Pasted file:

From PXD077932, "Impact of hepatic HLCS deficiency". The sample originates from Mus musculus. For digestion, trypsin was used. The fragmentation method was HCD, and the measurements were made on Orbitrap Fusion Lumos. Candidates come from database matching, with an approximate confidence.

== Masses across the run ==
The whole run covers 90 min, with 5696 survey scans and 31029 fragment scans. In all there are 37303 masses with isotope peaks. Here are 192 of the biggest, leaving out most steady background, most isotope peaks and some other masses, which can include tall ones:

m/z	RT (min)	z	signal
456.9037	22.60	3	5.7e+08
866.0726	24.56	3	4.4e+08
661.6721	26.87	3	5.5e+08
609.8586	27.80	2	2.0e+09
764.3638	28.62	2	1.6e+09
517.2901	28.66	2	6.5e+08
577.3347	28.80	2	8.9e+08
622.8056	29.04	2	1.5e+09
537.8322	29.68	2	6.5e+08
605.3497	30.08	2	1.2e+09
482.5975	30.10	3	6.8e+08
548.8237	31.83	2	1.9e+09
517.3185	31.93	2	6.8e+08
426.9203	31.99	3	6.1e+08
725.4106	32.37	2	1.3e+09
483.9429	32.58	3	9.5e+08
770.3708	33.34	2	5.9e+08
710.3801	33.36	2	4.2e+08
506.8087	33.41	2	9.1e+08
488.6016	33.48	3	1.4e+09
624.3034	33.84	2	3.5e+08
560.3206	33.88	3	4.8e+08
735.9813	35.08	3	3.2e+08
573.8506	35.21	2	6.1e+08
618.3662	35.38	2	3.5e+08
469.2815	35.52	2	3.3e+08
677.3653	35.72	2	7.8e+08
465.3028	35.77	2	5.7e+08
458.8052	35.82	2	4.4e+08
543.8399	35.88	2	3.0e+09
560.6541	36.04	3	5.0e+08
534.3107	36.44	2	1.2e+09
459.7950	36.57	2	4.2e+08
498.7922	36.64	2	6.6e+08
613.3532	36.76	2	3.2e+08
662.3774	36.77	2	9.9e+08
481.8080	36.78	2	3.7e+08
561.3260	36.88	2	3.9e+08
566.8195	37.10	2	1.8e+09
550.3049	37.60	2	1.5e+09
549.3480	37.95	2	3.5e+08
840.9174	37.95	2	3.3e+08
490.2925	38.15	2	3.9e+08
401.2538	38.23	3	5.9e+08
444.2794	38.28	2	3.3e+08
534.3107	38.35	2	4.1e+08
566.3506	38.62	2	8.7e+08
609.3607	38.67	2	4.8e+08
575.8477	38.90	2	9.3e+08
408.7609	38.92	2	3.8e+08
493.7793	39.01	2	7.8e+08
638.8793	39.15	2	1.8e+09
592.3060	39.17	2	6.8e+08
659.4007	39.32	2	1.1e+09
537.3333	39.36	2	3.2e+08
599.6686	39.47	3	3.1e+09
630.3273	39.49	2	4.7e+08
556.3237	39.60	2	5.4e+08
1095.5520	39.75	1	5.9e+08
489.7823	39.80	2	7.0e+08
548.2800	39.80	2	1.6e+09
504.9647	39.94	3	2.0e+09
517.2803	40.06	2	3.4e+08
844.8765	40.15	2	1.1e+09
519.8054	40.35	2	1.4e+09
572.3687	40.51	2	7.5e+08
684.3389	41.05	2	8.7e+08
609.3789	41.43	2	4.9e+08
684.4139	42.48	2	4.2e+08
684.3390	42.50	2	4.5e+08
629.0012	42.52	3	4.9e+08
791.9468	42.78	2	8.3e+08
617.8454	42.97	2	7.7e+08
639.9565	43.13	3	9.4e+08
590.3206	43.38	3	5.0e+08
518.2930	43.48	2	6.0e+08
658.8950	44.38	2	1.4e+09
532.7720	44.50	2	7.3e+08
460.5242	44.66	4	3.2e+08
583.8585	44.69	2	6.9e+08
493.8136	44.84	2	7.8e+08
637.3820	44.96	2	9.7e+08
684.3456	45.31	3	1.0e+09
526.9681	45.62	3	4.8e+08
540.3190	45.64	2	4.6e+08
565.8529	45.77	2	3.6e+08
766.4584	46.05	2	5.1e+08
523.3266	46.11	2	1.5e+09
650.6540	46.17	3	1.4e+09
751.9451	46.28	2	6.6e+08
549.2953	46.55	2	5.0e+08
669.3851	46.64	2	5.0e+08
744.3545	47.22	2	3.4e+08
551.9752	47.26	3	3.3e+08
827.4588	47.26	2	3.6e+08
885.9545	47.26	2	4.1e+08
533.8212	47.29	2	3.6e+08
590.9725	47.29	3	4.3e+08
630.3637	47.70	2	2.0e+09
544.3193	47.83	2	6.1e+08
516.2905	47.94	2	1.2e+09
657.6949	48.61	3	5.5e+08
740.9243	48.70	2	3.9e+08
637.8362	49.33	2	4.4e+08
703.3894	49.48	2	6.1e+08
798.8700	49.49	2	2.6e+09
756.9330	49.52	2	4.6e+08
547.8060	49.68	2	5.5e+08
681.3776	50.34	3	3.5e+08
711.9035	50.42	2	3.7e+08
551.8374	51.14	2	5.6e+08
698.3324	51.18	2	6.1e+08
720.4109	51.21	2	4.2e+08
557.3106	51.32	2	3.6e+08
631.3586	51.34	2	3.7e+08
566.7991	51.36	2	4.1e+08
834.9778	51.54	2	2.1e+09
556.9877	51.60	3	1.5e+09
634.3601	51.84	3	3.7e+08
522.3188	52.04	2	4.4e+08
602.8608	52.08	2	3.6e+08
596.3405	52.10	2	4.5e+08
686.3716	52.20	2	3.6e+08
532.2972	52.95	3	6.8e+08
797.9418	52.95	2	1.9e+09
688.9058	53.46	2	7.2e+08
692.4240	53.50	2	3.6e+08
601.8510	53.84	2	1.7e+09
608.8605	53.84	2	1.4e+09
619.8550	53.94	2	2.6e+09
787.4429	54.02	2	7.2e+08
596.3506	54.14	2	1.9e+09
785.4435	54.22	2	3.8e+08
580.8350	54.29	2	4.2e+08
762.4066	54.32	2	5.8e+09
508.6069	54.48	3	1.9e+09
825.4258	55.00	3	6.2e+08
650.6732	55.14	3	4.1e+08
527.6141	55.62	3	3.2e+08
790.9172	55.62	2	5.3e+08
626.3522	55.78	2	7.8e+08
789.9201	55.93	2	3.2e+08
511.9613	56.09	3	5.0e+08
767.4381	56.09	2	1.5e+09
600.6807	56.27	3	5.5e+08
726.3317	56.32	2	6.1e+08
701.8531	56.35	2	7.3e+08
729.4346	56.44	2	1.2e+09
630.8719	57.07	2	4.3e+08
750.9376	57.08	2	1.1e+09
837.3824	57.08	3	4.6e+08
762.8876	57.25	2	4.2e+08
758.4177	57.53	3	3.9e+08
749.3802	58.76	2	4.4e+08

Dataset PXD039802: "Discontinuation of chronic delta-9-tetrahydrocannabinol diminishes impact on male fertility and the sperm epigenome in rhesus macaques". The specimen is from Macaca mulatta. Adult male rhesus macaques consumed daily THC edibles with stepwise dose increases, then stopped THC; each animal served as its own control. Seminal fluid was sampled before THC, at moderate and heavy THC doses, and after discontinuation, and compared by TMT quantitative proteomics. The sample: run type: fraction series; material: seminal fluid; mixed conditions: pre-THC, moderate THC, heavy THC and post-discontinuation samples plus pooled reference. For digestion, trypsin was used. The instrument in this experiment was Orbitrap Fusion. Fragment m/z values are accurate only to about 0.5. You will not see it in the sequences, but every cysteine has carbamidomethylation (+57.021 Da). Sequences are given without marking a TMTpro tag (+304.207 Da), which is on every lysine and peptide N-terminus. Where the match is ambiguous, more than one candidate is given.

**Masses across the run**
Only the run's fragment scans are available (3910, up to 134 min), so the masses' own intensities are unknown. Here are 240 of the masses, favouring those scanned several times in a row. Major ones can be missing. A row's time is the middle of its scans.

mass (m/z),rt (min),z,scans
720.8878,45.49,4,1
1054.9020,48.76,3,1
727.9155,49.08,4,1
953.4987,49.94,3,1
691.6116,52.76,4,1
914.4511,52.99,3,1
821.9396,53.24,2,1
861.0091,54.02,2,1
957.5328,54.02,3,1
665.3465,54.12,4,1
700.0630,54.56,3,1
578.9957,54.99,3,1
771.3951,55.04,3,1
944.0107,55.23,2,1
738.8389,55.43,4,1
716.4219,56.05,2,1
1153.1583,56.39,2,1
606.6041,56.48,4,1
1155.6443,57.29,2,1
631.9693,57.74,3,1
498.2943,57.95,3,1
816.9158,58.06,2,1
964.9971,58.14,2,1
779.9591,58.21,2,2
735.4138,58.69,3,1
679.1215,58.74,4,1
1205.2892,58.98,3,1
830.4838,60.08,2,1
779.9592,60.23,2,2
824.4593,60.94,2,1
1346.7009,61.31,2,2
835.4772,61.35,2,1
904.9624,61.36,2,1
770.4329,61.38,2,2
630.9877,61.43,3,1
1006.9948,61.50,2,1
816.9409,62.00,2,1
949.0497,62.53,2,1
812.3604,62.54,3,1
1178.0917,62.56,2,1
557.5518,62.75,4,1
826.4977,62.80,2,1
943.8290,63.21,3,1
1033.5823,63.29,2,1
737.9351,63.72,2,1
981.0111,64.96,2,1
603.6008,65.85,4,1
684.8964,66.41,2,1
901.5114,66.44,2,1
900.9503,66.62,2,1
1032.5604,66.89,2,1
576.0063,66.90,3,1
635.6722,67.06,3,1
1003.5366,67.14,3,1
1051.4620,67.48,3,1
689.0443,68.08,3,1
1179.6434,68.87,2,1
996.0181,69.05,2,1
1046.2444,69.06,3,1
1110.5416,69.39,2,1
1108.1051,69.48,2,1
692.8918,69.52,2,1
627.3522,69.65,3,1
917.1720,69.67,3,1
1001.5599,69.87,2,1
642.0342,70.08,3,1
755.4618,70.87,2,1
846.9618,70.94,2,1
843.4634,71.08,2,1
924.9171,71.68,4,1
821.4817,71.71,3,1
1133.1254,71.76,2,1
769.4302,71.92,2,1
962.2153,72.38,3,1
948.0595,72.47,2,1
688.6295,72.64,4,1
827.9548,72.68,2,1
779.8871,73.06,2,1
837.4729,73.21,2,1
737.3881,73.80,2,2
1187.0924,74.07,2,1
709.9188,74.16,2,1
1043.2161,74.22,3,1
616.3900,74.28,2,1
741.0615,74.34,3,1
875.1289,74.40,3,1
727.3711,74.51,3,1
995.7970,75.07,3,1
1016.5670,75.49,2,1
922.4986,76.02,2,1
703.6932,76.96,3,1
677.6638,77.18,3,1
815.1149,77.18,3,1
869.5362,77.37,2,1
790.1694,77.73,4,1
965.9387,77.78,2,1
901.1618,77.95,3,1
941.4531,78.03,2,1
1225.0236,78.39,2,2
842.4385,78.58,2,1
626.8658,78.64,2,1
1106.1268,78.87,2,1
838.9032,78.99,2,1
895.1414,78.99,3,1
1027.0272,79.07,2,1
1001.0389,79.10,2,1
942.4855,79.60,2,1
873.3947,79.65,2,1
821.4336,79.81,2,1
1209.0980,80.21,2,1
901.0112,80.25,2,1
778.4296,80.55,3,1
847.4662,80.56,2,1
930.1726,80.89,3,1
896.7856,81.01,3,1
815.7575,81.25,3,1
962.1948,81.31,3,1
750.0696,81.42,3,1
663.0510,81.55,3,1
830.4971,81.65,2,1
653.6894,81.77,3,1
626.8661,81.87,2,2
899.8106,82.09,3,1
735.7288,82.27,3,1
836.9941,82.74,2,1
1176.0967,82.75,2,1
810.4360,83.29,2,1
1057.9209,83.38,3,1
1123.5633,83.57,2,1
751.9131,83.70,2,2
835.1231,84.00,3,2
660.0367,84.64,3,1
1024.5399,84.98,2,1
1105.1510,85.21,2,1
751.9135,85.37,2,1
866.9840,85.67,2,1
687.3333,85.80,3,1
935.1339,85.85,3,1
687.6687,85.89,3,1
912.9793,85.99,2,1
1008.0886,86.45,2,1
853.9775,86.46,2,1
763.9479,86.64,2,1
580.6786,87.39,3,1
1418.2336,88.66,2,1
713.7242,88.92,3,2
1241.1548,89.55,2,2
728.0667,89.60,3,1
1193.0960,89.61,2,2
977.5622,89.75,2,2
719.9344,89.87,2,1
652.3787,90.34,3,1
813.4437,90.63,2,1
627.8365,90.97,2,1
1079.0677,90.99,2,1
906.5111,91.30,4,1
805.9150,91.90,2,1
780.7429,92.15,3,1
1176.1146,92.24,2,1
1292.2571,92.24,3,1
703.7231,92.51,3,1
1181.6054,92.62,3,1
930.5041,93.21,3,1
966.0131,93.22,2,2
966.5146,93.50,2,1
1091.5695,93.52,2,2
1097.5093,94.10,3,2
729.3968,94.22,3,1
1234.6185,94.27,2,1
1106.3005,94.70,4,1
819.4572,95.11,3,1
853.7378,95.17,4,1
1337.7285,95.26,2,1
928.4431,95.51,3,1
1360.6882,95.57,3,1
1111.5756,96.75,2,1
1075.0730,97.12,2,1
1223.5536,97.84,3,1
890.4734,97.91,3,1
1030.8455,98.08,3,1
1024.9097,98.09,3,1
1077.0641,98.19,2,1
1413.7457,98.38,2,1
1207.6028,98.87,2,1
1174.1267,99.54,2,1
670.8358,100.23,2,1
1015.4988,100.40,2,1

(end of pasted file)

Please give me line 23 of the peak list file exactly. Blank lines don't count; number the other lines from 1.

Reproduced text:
506.8087	33.41	2	9.1e+08